India's enhancements in the BrahMos missile surpass merely localizing its guidance system (seeker technology) production. The innovations cover crucial technological advancements and collaborations, like the development and exchange of an advanced liquid ramjet engine with Russia. This showcases a wider spectrum of technological progress and self-sufficiency in the missile's manufacture.

Rane mentioned that the DRDO, in collaboration with its design partner NPO Mashinostroyeniya, is developing the BrahMos hypersonic cruise missile, to be named BrahMos 2. This missile will share characteristics with the Russian hypersonic Zircon missile.

In the early 1990s, India recognized the necessity for cruise missiles—guided strategic missiles designed to fly at a nearly consistent speed throughout their flight path to deliver warheads with precise accuracy.

Subsequently, a formal agreement was established between Dr. APJ Abdul Kalam, who was the chief of the Defence Research and Development Organisation (DRDO) at the time, and NV Mikhailov, the Russian deputy defence minister, in Moscow during February 1998. The name BrahMos originates from the Brahmaputra and Moskva rivers. Following the agreement in 1998, BrahMos Aerospace was established.

The inaugural test launch of the BrahMos missile from a land-based launcher took place on 12 June 2001 at Chandipur in Odisha. Since that initial launch, the missile has undergone several upgrades, leading to the development and deployment of multiple versions.

The BrahMos Aerospace website describes BrahMos as a “two-stage missile, with the first stage being a solid propellant booster and the second stage a liquid ramjet.”Cruise missiles, including BrahMos, are categorized as ‘standoff range weapons.' This classification implies that they can be launched from a distance far enough to evade defensive measures from the target.

Initially, the BrahMos missile had a flight range of 290 kilometres. According to the Indian Express, tests are being conducted on versions of the missile to extend its range to approximately 400 kilometres, with plans to develop versions capable of reaching up to 800 kilometres. The Indian Army, Navy, and Air Force routinely conduct tests on various versions of the missile.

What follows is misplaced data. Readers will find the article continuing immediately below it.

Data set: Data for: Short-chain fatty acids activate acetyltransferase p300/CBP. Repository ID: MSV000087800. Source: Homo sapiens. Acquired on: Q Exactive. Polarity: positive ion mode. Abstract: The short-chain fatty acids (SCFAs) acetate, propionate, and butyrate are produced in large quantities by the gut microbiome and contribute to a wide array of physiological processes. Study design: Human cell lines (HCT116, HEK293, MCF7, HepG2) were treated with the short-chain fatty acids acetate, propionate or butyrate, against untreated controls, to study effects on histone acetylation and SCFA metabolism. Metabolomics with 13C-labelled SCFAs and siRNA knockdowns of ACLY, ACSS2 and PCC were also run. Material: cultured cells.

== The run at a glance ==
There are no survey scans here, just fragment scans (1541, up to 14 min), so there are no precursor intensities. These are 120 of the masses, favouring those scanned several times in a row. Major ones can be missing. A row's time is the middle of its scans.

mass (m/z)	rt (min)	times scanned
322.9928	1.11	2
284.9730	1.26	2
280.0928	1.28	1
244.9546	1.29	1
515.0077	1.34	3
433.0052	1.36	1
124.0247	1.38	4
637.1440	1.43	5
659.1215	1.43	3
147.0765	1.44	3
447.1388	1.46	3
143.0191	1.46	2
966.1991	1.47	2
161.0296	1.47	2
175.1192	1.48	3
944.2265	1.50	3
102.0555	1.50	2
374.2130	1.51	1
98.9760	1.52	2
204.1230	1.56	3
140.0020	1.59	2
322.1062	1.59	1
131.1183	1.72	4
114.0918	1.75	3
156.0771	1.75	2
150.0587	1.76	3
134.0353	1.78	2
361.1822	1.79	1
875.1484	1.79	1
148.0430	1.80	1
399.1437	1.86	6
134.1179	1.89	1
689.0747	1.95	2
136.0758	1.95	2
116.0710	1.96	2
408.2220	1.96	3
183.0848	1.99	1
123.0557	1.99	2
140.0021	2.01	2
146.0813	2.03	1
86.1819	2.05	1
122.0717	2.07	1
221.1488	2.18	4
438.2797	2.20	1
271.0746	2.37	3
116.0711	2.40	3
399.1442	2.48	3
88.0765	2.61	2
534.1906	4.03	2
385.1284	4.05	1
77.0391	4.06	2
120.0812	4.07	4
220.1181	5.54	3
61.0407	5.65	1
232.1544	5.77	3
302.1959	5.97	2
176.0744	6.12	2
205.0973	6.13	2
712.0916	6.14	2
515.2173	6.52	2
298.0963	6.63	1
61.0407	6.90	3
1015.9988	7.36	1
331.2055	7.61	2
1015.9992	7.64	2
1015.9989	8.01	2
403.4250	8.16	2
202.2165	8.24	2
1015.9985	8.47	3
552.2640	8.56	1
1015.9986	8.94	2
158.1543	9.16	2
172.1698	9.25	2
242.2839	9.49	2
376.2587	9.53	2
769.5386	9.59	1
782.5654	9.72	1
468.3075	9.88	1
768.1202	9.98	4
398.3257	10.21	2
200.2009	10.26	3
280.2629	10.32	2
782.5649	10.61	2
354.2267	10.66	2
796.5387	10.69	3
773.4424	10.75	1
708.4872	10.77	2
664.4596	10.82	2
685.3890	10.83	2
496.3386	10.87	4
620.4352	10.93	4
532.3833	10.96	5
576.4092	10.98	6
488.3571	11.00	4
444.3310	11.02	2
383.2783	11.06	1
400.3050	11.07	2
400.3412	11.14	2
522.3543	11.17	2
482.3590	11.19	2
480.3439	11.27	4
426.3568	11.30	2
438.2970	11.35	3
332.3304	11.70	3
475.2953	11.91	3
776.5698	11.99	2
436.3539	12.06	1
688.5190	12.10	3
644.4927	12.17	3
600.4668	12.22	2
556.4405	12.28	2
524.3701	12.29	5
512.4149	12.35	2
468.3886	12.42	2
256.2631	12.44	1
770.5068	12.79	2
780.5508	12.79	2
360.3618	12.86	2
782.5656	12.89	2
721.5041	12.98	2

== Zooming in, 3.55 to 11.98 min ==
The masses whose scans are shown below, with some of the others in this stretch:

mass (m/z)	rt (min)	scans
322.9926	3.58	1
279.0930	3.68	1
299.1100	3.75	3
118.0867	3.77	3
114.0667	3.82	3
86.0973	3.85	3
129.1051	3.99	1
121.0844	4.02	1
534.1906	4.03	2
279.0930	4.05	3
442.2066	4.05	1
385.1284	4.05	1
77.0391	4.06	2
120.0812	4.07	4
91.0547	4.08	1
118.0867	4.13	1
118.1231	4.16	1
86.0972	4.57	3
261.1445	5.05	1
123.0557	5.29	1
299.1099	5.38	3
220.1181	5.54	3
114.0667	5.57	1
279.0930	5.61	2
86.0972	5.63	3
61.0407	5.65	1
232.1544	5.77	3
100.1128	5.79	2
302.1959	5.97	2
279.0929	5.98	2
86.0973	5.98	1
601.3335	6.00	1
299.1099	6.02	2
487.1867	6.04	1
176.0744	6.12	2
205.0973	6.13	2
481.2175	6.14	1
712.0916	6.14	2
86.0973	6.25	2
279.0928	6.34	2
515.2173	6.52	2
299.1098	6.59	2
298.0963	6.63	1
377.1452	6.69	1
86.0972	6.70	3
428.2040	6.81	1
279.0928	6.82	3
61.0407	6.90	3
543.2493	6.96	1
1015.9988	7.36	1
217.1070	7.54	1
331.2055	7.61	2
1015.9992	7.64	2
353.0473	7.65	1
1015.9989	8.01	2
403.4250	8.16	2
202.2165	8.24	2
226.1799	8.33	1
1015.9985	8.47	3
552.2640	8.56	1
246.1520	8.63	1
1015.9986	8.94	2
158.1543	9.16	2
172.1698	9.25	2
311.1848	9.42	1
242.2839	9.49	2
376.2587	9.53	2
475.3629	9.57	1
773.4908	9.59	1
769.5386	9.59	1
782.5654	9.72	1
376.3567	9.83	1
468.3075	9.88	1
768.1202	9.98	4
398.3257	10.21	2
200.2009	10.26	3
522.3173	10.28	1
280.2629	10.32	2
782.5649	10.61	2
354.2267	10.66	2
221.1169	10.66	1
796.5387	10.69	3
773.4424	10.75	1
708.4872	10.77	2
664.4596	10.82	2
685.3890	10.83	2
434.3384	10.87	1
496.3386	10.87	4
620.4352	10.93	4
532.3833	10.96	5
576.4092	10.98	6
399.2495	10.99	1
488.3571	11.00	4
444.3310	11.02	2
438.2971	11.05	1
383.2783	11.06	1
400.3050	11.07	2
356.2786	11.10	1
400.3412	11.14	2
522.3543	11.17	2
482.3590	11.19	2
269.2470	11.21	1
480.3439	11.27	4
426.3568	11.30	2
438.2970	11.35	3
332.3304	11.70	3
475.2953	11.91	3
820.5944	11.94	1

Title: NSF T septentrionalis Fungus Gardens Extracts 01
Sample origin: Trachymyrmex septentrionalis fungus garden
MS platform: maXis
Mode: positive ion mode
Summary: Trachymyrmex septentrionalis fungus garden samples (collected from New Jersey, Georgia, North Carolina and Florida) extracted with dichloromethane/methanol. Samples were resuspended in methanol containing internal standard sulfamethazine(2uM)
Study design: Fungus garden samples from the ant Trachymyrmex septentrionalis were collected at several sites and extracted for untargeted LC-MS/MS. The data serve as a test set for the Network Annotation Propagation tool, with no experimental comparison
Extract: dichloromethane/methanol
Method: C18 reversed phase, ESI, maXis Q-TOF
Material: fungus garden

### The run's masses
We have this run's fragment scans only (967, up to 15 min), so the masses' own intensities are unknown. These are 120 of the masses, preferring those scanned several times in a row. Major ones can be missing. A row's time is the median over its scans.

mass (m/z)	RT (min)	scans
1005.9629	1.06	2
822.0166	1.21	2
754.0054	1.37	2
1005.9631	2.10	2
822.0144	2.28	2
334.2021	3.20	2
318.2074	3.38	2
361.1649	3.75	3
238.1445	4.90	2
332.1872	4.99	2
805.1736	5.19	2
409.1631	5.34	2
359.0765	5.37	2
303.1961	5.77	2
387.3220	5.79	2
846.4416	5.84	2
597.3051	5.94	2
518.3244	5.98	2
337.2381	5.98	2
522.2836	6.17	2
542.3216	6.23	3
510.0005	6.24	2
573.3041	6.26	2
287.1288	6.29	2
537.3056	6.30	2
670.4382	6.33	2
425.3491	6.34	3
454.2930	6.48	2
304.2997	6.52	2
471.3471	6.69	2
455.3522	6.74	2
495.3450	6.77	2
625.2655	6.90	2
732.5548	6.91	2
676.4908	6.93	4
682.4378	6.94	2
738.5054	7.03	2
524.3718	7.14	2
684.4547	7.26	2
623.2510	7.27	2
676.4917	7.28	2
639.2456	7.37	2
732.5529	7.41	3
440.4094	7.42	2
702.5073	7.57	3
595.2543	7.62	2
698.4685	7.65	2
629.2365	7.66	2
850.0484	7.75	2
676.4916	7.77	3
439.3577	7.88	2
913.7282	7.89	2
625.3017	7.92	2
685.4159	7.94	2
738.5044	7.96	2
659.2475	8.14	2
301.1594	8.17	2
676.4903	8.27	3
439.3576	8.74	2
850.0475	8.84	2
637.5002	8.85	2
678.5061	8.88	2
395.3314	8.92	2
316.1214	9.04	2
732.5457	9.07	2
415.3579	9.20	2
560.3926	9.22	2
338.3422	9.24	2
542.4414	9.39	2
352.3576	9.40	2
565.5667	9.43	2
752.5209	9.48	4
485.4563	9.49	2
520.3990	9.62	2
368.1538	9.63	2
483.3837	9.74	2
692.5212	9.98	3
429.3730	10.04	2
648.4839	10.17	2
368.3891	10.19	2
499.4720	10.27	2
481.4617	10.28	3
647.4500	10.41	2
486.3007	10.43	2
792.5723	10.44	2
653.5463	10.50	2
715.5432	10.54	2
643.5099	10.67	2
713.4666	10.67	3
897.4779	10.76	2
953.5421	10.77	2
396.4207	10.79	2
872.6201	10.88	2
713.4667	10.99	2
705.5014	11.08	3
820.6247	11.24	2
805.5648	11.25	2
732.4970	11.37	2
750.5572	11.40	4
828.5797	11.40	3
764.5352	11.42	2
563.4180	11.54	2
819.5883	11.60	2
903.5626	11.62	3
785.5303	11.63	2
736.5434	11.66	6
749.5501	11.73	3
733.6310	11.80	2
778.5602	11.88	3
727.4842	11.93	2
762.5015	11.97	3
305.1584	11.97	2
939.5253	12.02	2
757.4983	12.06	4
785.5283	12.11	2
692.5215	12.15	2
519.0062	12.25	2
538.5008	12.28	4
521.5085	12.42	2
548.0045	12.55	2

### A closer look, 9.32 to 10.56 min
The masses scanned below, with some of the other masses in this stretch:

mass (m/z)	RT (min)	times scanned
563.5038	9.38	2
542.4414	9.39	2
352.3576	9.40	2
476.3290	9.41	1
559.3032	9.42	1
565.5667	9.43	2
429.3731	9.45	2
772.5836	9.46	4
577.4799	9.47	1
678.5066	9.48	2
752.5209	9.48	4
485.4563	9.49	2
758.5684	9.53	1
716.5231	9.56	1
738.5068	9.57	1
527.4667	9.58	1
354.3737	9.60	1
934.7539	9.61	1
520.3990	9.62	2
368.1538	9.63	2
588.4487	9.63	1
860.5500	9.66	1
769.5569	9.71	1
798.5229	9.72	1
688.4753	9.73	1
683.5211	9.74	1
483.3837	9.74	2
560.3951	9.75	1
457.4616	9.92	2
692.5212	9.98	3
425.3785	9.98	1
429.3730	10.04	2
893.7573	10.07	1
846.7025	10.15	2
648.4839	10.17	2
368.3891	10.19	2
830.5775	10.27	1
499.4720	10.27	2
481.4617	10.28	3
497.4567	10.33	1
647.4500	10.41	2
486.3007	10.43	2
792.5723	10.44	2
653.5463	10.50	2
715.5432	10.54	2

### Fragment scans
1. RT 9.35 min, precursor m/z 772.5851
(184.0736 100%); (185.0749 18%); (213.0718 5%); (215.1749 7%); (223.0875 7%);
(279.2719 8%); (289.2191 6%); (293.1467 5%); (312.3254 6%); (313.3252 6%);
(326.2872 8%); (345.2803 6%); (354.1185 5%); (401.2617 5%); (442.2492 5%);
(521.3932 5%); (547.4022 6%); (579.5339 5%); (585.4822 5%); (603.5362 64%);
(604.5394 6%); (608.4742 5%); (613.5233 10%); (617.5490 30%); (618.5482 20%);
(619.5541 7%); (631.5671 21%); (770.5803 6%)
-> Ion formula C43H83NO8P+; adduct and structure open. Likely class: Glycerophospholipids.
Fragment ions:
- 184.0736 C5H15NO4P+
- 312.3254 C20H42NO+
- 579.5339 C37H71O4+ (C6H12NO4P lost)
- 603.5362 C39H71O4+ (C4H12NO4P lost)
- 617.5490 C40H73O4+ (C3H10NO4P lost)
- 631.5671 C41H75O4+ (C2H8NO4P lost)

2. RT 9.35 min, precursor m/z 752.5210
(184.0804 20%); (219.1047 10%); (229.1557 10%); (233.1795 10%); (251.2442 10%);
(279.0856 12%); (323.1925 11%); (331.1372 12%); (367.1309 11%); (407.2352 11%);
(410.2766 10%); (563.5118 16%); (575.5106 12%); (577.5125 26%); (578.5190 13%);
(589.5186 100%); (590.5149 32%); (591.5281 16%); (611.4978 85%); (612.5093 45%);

The BrahMos missile is characterized by its low radar detectability and maintains supersonic speed for the duration of its flight. It operates on a “fire and forget” principle, capable of reaching a cruise altitude of up to 15 km and descending to a terminal altitude of as low as 10 metres.

BrahMos outperforms subsonic cruise missiles with a speed that is triple and a flight range that is 2.5 times greater. Variants of the BrahMos missile capable of being launched from land, warships, submarines, and Sukhoi-30 fighter aircraft have been developed, allowing them to target both land and maritime objectives.

The BrahMos missile is increasingly attracting interest in global markets, particularly in Southeast Asia and Africa. There are reports that several nations in West Asia have also expressed a keen interest in it.

In a conversation with Sputnik India regarding the rising interest in BrahMos, Indian Navy veteran Seshadri Vasan described the missile as the 's “Supersonic Darling.” He highlighted its advantage, noting, “When BrahMos achieves supersonic speeds of Mach-3, it leaves the enemy with minimal time to respond or defend against the missile's attack.” (IPA)

 

 

 

Northlines
Northlines
The Northlines is an independent source on the Web for news, facts and figures relating to Jammu, Kashmir and Ladakh and its neighbourhood.